Tags: 100G_coherent, ASR_9000, Cisco, cloud, CRS, ip, IPNGN, IPv6, operator, Optical, service_provider
When Cisco announced the CRS (Carrier Routing System) in 2004, many analysts and other observers thought it overkill. Some said that Cisco would not sell more than 50.
To date, the number is greater than 8000.
That would seem to fall into the category of “Exceeding Expectations”.
And just how did Cisco do this? In part, by continually staying ahead of the game with enhancements – never waiting for traffic loads, customer demands or other circumstances to force it into catch-up mode.
Today, Cisco continued that practice with further enhancements to the industry-leading CRS platform.
Cisco announced that GTS Central Europe (GTS CE), a leading provider of integrated telecommunications solutions and data center services in Central and Eastern Europe, has deployed the CRS for its Next-Generation Internet core. Cisco new elastic core networking capabilities enable service providers such as GTS CE to cost-effectively launch and scale revenue-generating services within minutes instead of months. The solution includes the industry’s first integrated coherent 100 Gbps IP over DWDM and Cisco’s nLight™ technology for the CRS.
Cisco’s nLight technology converges IP and optical transport networks by introducing programmability to minimize network complexity while maximizing service intelligence and monetization opportunities. This capability significantly reduces network total cost of ownership and is a key element of the Cisco Open Network Environment (ONE) framework.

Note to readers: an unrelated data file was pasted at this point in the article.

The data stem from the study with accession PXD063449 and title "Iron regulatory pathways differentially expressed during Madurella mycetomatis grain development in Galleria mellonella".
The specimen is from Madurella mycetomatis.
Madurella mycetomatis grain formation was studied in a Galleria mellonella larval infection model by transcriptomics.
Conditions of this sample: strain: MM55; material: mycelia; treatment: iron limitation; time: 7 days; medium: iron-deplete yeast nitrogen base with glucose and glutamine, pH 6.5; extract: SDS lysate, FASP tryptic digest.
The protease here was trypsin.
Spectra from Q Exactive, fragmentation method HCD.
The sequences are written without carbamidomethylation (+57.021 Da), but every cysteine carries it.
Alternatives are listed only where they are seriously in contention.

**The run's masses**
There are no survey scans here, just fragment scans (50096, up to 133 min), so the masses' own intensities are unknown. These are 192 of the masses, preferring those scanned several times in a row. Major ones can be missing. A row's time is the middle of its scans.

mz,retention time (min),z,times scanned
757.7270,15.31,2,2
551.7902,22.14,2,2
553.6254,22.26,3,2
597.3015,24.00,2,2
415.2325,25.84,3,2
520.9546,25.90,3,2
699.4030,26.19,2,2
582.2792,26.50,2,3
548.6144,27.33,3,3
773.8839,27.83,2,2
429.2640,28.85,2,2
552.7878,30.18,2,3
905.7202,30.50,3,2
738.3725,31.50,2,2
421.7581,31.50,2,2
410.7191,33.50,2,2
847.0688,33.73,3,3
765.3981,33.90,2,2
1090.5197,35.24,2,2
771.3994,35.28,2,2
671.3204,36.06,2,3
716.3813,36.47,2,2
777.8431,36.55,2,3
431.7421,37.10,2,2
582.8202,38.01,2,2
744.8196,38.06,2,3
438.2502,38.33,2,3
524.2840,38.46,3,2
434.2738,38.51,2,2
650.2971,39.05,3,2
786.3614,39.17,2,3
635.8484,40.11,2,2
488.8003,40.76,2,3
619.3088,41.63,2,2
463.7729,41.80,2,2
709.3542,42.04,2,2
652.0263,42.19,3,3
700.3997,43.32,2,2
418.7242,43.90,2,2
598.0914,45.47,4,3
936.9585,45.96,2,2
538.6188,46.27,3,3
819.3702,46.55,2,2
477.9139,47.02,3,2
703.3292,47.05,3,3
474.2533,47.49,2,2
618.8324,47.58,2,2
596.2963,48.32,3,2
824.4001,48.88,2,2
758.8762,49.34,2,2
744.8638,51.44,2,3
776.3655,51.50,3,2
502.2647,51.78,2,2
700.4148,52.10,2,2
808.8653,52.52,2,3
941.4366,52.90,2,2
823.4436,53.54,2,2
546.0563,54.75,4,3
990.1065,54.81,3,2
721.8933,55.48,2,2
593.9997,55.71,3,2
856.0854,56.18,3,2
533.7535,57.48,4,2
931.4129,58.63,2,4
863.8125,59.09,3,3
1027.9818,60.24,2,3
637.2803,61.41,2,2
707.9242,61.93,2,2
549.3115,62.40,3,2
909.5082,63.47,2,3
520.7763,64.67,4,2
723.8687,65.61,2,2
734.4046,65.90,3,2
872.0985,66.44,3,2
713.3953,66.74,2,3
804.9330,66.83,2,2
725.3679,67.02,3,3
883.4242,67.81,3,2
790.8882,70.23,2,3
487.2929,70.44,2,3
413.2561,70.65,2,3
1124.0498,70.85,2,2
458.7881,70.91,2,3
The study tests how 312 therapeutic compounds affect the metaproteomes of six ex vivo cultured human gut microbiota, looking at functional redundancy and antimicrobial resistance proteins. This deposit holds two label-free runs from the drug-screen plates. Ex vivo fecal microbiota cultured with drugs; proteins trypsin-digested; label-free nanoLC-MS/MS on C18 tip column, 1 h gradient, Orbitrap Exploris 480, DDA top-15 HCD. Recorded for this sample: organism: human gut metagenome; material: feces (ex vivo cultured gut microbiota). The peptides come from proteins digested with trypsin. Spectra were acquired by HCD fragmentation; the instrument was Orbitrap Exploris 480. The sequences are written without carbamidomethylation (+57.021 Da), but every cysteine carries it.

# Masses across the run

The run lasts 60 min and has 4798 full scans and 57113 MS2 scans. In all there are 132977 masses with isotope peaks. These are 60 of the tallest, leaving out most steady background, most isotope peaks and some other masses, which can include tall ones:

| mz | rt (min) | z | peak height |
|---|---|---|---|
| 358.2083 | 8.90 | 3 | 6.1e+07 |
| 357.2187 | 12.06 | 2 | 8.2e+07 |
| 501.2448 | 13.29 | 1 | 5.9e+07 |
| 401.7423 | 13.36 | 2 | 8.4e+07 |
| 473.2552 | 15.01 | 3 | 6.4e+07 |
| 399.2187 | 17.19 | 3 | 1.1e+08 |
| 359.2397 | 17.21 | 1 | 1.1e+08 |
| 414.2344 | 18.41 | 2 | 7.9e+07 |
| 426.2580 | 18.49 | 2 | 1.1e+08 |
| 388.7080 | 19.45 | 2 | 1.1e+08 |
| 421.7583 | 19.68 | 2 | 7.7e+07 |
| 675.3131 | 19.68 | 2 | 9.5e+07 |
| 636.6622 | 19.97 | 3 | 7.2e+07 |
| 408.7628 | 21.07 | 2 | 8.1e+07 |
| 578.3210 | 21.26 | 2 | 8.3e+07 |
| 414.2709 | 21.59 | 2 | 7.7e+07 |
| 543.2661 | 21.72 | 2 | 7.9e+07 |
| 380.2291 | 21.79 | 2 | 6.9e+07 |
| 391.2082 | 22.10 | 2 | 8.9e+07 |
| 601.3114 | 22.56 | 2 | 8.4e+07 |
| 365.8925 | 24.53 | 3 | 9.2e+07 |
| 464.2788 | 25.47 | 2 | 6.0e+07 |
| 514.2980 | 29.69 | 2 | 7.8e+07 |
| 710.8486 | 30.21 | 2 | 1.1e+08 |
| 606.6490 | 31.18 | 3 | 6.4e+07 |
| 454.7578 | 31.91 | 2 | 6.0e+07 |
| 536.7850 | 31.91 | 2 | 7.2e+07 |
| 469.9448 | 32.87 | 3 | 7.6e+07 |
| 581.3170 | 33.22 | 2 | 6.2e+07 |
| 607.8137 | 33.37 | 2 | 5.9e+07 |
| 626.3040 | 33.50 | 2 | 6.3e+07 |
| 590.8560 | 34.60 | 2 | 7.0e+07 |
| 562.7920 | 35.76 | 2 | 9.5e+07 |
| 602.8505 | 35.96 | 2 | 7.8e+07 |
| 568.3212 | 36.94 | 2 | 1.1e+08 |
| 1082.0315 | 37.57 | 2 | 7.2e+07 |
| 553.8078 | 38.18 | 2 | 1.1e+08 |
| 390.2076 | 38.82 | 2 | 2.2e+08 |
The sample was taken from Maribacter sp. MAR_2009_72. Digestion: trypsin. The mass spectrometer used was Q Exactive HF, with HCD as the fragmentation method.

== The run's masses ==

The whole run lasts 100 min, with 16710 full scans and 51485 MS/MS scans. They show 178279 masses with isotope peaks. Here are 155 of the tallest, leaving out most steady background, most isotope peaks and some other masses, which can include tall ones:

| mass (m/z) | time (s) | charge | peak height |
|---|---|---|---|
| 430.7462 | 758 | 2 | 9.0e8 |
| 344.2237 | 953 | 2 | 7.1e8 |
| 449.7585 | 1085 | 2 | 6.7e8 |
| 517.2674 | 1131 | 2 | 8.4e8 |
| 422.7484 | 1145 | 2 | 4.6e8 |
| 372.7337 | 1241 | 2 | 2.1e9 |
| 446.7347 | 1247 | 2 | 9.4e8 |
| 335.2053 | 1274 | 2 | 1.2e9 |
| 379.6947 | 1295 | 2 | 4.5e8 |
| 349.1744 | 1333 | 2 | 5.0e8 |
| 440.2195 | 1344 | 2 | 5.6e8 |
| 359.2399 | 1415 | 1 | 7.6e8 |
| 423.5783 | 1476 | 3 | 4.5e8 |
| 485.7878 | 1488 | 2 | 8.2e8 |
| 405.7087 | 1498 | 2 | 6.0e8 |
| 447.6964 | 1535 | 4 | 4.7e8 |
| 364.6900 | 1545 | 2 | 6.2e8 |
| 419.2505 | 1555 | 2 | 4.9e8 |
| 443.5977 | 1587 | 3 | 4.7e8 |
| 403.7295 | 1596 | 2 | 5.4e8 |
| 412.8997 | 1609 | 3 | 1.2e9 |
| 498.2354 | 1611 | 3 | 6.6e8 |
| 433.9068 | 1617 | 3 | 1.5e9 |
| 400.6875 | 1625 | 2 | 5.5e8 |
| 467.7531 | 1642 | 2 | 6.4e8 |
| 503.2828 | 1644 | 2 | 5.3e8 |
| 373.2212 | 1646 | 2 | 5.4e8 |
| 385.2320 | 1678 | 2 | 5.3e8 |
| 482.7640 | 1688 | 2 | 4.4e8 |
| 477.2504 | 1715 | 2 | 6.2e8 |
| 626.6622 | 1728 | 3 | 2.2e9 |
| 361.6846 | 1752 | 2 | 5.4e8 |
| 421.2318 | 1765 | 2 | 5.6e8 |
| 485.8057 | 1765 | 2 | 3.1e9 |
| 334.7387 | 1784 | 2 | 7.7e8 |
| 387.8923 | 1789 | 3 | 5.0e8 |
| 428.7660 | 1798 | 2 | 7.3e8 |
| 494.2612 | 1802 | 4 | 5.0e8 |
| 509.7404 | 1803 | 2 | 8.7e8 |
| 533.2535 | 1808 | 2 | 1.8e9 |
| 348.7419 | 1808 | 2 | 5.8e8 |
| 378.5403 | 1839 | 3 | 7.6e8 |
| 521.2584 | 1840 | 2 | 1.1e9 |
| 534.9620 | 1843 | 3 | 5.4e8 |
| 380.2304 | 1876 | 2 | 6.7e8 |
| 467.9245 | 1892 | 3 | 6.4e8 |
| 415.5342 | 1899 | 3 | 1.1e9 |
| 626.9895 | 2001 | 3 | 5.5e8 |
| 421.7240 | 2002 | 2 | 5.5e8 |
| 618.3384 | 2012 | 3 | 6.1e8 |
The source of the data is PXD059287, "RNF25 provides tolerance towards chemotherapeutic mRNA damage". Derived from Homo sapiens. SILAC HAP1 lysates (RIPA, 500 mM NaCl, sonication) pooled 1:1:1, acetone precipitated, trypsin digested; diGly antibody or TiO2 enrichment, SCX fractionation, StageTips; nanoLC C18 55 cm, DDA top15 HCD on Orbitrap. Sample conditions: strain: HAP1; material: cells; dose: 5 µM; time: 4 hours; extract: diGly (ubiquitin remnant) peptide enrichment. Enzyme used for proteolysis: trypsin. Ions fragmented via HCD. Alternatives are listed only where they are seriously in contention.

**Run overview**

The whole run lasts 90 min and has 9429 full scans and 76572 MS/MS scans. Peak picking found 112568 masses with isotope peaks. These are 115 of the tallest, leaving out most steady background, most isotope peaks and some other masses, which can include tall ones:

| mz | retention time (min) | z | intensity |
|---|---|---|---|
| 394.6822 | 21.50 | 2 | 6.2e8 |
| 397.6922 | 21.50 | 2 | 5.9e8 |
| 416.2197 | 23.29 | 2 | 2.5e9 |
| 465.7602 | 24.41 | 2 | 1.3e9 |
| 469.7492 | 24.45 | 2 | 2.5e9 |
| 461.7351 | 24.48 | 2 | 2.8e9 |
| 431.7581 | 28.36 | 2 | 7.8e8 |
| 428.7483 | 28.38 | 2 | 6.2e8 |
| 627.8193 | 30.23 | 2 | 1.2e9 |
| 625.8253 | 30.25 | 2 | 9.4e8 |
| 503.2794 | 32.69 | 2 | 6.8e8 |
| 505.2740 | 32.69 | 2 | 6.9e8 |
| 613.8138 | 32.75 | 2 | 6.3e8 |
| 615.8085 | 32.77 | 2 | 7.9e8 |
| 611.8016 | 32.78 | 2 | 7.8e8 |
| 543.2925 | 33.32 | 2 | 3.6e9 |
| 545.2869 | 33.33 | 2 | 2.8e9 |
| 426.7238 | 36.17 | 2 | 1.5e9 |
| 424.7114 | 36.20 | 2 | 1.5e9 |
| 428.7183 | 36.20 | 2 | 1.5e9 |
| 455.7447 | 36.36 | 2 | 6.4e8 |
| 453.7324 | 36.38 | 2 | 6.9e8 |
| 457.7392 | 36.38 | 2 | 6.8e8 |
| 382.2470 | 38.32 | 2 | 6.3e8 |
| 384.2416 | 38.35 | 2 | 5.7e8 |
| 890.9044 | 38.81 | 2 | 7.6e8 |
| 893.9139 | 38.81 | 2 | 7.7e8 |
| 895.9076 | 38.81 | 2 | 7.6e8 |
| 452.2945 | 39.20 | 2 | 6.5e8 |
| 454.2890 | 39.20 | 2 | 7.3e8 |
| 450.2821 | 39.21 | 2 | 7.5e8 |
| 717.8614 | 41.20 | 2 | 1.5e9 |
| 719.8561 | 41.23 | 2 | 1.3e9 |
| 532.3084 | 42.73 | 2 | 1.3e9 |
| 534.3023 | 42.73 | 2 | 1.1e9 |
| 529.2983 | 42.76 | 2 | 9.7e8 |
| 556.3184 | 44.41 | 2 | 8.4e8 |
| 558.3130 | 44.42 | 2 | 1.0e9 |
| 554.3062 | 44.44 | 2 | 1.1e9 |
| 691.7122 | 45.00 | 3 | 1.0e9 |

Also, in recent related news, Cisco and BT recently conducted a landmark 100G DWDM trial
Tags: Carrier_Routing_System, Cisco, core_routing, CRS, DWDM, ip, ONE, Optical, service_provider, SP, tco, total_cost_of_ownership
In a blog post last week, Cisco cited its recent landmark 100 Gbps IPoDWDM trial with BT, which demonstrates ways to create a Next-Generation Internet, one that can handle a million minutes of video every second without having to trench new fiber or dig up streets. However, there is more behind this story because faster alone doesn’t represent a complete solution to the enormity of the challenge facing network operators. Carriers such as BT need the solution to be bigger, stronger, and smarter.
Take for example, the complexity of traffic flows. To a basic user, the Internet “Information Superhighway” of yesteryear had essentially one on-ramp and one off-ramp. Traffic traveled largely in a very straightforward pattern. Due to the growing popularity of mobility and cloud computing, traffic is quickly becoming multidirectional. According to Cisco’s recent Visual Networking Index (VNI) forecast, the mobile Internet will increase 18-fold by 2016 and cloud services will expand 12-fold by 2015. What’s more, VNI research indicates that by 2016 there will be nearly 19 billion global network connections. That’s 2.5 connections for every per person on earth!
To keep up, service providers must deploy networks that are more elastic to more easily grow and keep pace with these shifts. Like exercise, these innovations are vital for the heart of the Next-Generation Internet, the service provider core network. Today we announced several innovations for the Cisco Carrier Routing System (CRS) to Read More »
Tags: 100G, BT, CESNET, Cisco, CRS, CRS-1, CRS-3, elastic core, GTS CE, IPoDWDM, Service Provider, Surya Panditi